The 'ACE' gene has been discovered by a team headed by Professor Hugh Montgomery that seems to be linked to the body’s ability and suitability for ‘endurance’. This ground-breaking research has been conducted with the English Institute of Sport (EIS) and the Institute for Human Health and Performance at University College London.
Identifying whether someone carries the genetic code to become an endurance athlete might also shed light on why some athletes are more prone to injuries than others. Knowing why an injury has occurred could also be instrumental in selecting the correct treatment.
Professor Montgomery explains, "We have identified one gene that we think strongly influences the risk of stress fracture, which we hopefully will be publishing on this year, but there will be many more to come."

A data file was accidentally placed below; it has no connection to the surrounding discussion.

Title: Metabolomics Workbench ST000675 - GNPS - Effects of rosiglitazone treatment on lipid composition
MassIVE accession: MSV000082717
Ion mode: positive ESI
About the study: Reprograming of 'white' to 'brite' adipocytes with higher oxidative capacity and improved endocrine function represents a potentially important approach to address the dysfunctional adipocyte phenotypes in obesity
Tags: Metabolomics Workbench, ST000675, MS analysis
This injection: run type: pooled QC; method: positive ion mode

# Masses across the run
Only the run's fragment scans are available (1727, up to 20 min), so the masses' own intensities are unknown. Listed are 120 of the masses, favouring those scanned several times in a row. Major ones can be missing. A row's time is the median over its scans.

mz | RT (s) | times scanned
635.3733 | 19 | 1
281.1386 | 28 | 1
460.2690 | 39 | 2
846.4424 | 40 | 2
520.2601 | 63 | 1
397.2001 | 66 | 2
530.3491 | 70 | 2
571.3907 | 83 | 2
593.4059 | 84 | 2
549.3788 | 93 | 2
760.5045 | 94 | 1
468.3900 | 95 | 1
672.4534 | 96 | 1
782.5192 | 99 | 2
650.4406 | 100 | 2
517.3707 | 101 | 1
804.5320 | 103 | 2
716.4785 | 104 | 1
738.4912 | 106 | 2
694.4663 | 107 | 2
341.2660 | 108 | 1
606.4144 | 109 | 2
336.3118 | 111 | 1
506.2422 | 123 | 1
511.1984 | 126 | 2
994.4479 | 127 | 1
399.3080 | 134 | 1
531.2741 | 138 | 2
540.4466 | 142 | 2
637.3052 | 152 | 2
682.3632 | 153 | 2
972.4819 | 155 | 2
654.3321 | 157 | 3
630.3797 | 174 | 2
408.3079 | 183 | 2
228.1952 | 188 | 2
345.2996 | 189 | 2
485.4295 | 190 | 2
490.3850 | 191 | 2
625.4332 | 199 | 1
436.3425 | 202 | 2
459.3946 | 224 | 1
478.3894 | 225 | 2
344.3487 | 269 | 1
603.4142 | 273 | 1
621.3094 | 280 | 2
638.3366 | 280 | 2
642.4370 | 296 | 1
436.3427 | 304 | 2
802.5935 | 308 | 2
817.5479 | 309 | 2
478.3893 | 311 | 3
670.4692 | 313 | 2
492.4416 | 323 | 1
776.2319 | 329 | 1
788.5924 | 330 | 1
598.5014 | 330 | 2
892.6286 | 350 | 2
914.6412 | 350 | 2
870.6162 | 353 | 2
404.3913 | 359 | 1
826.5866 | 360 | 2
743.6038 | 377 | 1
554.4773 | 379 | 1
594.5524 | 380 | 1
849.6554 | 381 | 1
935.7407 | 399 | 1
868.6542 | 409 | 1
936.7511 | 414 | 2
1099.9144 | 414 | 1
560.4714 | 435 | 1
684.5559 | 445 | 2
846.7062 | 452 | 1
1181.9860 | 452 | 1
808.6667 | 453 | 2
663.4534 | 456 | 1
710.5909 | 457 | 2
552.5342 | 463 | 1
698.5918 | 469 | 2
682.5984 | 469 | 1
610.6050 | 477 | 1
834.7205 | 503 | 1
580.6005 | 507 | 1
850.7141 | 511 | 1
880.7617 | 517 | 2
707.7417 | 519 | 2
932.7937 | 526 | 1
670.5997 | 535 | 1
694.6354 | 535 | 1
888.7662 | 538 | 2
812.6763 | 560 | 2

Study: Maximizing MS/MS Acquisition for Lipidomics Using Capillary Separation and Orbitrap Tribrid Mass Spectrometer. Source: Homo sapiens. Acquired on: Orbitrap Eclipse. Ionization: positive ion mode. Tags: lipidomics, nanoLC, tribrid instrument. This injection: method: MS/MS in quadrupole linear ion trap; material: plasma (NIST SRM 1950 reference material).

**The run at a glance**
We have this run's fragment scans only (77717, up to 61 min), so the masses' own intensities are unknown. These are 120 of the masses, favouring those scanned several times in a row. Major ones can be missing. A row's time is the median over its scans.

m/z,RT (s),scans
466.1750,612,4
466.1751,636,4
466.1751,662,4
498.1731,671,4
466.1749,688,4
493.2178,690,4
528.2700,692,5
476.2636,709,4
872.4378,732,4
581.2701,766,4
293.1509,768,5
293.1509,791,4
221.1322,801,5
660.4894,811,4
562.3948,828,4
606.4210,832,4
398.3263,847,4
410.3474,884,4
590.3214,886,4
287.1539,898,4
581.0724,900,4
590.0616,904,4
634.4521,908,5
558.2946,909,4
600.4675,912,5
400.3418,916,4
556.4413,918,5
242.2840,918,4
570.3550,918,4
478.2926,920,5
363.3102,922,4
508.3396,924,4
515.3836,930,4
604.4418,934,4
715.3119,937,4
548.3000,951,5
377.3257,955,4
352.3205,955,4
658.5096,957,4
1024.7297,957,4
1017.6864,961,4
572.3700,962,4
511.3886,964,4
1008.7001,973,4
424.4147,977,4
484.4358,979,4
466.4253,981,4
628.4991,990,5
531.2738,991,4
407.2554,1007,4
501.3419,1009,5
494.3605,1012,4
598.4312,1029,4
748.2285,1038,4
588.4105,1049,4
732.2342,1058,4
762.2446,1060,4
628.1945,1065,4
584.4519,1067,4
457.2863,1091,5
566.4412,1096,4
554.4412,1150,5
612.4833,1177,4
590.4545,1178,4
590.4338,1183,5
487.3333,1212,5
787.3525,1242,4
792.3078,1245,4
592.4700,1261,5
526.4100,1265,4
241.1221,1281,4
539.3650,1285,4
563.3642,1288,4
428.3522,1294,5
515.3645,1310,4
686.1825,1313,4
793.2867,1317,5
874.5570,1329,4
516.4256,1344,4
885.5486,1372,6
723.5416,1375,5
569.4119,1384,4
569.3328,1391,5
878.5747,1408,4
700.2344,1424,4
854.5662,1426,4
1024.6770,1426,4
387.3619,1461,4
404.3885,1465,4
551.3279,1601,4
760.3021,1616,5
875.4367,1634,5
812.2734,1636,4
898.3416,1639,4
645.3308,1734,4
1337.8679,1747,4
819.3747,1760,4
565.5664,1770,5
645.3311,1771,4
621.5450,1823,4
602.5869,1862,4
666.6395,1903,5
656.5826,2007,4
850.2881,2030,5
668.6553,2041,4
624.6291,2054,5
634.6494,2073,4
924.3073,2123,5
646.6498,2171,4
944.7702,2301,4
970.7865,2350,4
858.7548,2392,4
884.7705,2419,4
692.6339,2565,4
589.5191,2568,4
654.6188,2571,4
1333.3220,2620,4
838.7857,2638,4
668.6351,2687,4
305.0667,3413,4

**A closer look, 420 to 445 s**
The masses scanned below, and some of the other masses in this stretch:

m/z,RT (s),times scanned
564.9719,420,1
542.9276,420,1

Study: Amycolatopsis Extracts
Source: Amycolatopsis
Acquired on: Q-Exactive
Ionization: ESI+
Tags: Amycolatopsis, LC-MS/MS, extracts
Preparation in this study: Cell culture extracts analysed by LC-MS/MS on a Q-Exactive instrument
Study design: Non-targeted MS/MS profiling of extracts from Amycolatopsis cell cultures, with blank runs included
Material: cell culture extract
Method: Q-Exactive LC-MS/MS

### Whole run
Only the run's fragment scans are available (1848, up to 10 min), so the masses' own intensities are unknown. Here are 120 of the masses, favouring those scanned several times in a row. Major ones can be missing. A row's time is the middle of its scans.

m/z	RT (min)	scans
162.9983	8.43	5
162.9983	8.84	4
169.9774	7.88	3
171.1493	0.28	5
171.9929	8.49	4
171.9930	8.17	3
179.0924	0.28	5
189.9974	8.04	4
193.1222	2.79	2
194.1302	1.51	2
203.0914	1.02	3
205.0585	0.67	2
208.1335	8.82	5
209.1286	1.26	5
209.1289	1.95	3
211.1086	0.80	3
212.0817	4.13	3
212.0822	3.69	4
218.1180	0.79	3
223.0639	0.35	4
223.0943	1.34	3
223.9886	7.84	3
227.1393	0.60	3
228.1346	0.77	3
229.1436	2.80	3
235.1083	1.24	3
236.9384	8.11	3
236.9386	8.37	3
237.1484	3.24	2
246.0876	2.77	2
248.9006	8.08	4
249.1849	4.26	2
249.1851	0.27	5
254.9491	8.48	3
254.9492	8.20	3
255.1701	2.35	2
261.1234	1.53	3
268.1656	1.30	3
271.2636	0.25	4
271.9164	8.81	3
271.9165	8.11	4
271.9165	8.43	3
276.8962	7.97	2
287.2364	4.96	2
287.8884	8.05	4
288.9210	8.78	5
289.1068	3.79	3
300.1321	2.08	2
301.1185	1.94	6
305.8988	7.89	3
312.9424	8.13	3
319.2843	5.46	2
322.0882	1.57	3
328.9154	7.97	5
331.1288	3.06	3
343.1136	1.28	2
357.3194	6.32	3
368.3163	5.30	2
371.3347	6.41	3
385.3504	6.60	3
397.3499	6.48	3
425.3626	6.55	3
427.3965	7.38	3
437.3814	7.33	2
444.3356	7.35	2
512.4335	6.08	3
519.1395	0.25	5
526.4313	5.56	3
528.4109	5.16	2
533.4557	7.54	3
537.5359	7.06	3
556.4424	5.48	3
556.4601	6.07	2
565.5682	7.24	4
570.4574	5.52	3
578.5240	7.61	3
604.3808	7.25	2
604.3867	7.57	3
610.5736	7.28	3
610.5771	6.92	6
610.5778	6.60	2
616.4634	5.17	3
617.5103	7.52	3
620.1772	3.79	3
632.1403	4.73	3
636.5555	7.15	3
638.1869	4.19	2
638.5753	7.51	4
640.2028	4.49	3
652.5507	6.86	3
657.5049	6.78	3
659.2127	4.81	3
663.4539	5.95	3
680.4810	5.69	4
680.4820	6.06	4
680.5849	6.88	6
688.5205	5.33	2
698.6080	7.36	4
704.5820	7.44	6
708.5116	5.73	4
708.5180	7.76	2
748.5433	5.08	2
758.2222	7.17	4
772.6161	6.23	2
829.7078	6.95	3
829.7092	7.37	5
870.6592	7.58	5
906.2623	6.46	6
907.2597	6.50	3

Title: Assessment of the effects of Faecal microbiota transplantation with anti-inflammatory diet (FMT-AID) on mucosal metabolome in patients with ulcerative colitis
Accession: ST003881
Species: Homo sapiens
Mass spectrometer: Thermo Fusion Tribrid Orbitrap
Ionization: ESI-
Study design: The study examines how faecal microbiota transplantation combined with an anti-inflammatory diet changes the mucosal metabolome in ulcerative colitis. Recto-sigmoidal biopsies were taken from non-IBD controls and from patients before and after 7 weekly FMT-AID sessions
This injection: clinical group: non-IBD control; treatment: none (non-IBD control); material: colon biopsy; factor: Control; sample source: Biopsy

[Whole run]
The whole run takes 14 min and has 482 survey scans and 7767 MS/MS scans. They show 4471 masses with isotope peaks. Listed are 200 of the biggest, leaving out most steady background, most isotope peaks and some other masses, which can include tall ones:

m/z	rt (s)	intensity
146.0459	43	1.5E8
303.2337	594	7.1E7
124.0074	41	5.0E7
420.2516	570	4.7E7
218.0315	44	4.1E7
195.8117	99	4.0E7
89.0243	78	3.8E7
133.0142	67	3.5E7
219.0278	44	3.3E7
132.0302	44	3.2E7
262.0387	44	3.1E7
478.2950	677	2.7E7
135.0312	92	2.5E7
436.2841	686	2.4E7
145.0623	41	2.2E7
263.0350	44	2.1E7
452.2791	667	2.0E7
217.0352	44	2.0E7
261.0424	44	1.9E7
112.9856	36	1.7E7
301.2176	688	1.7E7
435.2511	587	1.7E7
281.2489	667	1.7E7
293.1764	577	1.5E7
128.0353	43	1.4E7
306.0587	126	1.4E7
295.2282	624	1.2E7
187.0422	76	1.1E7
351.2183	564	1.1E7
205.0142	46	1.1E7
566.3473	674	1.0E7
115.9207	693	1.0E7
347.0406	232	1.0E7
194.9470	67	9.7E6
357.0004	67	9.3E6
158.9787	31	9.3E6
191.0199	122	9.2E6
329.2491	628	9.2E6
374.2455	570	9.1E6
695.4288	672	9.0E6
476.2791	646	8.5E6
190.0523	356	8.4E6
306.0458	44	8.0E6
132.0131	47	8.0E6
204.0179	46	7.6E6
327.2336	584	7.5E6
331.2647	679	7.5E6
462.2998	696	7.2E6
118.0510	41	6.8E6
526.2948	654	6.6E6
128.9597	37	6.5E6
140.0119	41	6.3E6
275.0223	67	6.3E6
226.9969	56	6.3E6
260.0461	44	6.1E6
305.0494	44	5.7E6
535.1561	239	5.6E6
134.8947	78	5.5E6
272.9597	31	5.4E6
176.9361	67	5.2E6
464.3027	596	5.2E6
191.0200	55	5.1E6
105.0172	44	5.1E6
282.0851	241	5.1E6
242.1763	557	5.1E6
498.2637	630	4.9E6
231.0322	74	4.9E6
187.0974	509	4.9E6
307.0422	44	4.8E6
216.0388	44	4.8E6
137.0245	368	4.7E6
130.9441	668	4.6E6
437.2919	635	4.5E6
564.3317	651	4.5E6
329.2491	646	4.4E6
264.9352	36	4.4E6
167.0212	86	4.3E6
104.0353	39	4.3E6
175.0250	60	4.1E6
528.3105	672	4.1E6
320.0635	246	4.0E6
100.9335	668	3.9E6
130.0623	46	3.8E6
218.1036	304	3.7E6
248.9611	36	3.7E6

The Beijing Olympic Games were the first to record information about sports injuries throughout the varied sportsdisciplines. Since then, interest in athletes performance, and their injuries, has intensified. The Injury & Illness Performance Project (IIPP) has, for the past four years, been investigating cause and effect as well as how to reduce the risks of injury to international athletes.
Data, that the IIPP has collected, shows that 43% of athletes will get at least one injury per season, amounting to an average of 17 lost training days and 1 missed competition.
EIS Sports Physician and Modern Pentathlon specialist, Dr Paul Jackson, says, “The data on the relationship between certain lower limb injuries and training load has allowed us to review the injury prevention drills and talk to the coaches about adequate recovery an the intervals between heavy loading of the legs. For some athletes in Modern Pentathlon this means not running and fencing on the same day.”
Previously, injury and illness in sport was seen in a negative context. Now, injury data is being used in a positive way to help overcome, rehabilitate and retrain in a more effective way.